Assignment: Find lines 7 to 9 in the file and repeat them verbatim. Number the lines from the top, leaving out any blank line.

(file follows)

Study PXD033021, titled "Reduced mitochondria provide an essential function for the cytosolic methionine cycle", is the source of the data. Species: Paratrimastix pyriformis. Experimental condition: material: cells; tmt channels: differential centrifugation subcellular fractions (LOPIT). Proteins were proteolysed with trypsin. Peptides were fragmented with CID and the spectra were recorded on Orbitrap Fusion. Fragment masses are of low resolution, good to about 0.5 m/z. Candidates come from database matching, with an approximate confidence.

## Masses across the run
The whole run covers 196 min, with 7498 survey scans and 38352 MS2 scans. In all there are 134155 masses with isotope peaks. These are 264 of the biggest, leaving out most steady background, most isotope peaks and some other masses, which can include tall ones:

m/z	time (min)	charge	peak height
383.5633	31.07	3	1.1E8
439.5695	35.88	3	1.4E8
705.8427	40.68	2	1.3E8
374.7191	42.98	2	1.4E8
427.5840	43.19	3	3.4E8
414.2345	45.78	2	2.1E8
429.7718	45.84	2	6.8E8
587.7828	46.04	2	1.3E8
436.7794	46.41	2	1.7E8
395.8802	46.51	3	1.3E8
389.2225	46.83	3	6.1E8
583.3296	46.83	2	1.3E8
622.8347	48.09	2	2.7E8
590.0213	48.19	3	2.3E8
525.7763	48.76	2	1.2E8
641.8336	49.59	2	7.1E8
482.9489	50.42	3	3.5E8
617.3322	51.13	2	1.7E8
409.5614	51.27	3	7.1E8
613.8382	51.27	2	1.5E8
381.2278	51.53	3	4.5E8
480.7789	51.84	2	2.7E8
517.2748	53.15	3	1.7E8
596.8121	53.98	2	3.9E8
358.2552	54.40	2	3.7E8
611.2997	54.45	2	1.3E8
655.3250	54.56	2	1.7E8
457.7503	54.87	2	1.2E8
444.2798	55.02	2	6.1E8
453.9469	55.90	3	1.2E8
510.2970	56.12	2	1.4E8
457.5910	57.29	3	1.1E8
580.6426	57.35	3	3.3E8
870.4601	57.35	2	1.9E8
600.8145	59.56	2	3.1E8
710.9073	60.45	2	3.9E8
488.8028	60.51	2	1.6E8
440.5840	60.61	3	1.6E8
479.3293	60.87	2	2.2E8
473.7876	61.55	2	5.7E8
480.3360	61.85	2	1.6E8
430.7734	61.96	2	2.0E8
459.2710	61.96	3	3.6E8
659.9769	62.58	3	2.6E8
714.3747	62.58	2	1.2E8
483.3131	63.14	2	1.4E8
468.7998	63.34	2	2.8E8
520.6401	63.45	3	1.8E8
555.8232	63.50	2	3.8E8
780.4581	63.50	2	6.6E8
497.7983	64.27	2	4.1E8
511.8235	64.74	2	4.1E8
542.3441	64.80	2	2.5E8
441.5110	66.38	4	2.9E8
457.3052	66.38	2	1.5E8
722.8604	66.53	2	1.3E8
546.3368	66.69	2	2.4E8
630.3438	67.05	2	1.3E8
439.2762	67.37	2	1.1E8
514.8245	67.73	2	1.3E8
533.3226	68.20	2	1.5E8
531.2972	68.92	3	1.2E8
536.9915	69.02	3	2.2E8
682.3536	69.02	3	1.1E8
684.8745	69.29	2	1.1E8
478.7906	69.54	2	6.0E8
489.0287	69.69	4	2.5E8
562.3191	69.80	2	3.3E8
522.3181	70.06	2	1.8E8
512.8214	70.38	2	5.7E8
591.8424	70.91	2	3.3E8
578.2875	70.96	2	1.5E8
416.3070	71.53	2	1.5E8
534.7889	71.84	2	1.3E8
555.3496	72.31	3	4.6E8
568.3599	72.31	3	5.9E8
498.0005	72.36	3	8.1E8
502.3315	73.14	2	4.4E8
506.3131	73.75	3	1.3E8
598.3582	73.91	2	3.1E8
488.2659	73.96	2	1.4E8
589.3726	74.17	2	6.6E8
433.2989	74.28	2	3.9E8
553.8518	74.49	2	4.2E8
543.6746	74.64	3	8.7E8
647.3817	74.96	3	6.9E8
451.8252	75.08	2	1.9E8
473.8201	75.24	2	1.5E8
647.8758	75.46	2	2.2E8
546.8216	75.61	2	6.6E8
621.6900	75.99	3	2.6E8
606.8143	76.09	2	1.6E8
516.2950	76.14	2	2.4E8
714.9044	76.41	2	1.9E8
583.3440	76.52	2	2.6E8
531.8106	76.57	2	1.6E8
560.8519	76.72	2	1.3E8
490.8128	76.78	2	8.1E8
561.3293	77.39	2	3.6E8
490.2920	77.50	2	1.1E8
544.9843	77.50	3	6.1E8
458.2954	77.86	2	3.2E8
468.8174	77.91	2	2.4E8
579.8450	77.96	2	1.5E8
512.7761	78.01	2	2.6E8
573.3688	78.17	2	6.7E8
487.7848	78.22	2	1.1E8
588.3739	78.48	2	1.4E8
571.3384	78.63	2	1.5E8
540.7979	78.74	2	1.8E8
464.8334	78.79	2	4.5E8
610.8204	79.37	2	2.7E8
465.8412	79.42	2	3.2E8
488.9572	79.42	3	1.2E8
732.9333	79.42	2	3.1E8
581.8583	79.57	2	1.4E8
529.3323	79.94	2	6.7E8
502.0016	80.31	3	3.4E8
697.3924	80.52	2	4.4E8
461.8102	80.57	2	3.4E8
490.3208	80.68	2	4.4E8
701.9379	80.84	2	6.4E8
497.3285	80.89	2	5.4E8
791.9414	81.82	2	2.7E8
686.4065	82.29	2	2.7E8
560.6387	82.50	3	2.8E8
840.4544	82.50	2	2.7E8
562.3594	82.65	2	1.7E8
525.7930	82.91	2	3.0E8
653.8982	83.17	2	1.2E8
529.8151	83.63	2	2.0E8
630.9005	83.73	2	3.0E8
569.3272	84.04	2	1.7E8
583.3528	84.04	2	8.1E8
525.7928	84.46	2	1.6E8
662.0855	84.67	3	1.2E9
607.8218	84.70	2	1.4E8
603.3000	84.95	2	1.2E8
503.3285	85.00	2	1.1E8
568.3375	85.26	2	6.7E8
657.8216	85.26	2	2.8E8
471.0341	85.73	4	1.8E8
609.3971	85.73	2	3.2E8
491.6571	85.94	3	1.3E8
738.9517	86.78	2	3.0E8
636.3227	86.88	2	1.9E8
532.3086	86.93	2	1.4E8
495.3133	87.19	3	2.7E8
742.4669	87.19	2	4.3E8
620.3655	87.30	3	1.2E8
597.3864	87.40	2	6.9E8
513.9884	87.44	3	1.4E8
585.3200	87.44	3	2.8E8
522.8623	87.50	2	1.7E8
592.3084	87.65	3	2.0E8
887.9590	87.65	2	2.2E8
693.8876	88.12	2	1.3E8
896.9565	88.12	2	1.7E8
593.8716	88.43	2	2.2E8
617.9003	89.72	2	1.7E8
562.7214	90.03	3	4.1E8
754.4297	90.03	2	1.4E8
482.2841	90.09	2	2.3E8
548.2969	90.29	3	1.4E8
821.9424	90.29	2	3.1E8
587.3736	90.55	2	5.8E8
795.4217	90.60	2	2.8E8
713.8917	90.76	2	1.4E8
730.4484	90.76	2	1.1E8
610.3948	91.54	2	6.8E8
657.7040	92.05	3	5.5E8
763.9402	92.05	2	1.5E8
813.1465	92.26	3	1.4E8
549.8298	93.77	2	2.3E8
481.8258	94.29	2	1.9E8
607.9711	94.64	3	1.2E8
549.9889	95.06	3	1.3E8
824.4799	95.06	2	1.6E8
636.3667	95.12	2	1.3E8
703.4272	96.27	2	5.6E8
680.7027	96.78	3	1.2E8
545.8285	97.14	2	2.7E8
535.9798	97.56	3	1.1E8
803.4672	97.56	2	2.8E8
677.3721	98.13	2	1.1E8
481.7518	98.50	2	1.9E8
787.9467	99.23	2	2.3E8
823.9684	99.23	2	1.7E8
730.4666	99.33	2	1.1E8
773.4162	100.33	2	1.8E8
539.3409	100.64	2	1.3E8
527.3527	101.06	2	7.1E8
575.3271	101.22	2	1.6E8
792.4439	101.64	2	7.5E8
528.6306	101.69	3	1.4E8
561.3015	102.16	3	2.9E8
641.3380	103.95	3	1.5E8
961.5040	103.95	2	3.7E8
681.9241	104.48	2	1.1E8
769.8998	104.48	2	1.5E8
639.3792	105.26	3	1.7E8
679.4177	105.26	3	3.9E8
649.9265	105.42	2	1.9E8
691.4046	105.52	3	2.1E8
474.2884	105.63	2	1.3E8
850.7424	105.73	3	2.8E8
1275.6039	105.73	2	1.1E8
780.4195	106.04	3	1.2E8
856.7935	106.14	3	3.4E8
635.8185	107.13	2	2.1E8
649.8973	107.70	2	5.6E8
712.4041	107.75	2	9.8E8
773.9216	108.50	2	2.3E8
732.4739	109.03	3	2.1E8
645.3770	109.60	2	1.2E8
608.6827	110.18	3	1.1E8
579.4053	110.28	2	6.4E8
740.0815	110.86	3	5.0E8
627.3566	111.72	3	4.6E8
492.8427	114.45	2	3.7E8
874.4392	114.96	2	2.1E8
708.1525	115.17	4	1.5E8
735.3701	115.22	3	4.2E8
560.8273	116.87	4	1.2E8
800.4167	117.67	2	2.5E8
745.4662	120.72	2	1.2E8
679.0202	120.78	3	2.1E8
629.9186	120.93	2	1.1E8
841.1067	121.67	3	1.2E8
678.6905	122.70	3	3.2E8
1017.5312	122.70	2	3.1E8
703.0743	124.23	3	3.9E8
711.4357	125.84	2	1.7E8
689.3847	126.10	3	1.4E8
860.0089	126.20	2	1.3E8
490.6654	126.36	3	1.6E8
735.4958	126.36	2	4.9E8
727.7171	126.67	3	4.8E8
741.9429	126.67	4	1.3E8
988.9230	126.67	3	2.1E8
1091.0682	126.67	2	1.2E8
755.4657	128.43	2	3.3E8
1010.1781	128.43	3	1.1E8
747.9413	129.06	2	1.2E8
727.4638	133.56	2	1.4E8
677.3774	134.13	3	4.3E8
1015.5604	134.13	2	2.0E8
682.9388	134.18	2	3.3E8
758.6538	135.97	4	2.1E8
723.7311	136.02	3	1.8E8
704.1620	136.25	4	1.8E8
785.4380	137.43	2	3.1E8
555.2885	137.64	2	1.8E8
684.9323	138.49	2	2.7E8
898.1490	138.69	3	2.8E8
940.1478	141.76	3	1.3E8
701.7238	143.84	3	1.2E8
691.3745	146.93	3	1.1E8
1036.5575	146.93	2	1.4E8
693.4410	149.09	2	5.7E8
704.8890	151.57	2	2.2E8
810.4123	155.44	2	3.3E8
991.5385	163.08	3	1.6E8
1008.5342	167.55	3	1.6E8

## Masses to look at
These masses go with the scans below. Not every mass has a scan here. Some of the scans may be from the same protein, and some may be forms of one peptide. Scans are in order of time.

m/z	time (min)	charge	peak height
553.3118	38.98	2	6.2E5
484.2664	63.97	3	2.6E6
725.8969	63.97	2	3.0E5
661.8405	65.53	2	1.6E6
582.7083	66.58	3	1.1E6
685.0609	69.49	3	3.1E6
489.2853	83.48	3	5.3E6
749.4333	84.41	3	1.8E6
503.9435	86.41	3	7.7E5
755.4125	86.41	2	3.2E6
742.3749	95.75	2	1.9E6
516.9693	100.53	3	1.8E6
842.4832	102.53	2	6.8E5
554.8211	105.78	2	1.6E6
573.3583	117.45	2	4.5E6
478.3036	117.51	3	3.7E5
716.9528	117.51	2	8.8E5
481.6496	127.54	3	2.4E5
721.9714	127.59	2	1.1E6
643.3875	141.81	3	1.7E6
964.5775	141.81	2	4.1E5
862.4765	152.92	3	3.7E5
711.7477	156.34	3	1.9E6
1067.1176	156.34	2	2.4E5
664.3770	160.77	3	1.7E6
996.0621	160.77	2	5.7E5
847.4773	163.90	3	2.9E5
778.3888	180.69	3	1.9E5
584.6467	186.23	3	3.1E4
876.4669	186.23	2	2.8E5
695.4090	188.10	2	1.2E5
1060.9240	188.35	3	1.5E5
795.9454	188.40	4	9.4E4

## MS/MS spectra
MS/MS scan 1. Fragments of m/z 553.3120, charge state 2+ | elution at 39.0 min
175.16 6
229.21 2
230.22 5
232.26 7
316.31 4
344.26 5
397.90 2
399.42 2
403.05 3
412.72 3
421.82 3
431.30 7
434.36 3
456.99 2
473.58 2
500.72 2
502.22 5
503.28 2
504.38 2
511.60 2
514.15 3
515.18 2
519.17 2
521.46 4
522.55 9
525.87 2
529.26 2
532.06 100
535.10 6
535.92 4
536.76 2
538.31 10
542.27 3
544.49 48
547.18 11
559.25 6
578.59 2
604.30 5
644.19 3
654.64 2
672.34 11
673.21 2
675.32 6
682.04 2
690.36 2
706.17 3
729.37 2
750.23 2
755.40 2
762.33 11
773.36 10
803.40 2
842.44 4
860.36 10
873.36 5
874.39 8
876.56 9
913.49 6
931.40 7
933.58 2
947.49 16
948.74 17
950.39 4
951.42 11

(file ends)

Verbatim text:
705.8427	40.68	2	1.3E8
374.7191	42.98	2	1.4E8
427.5840	43.19	3	3.4E8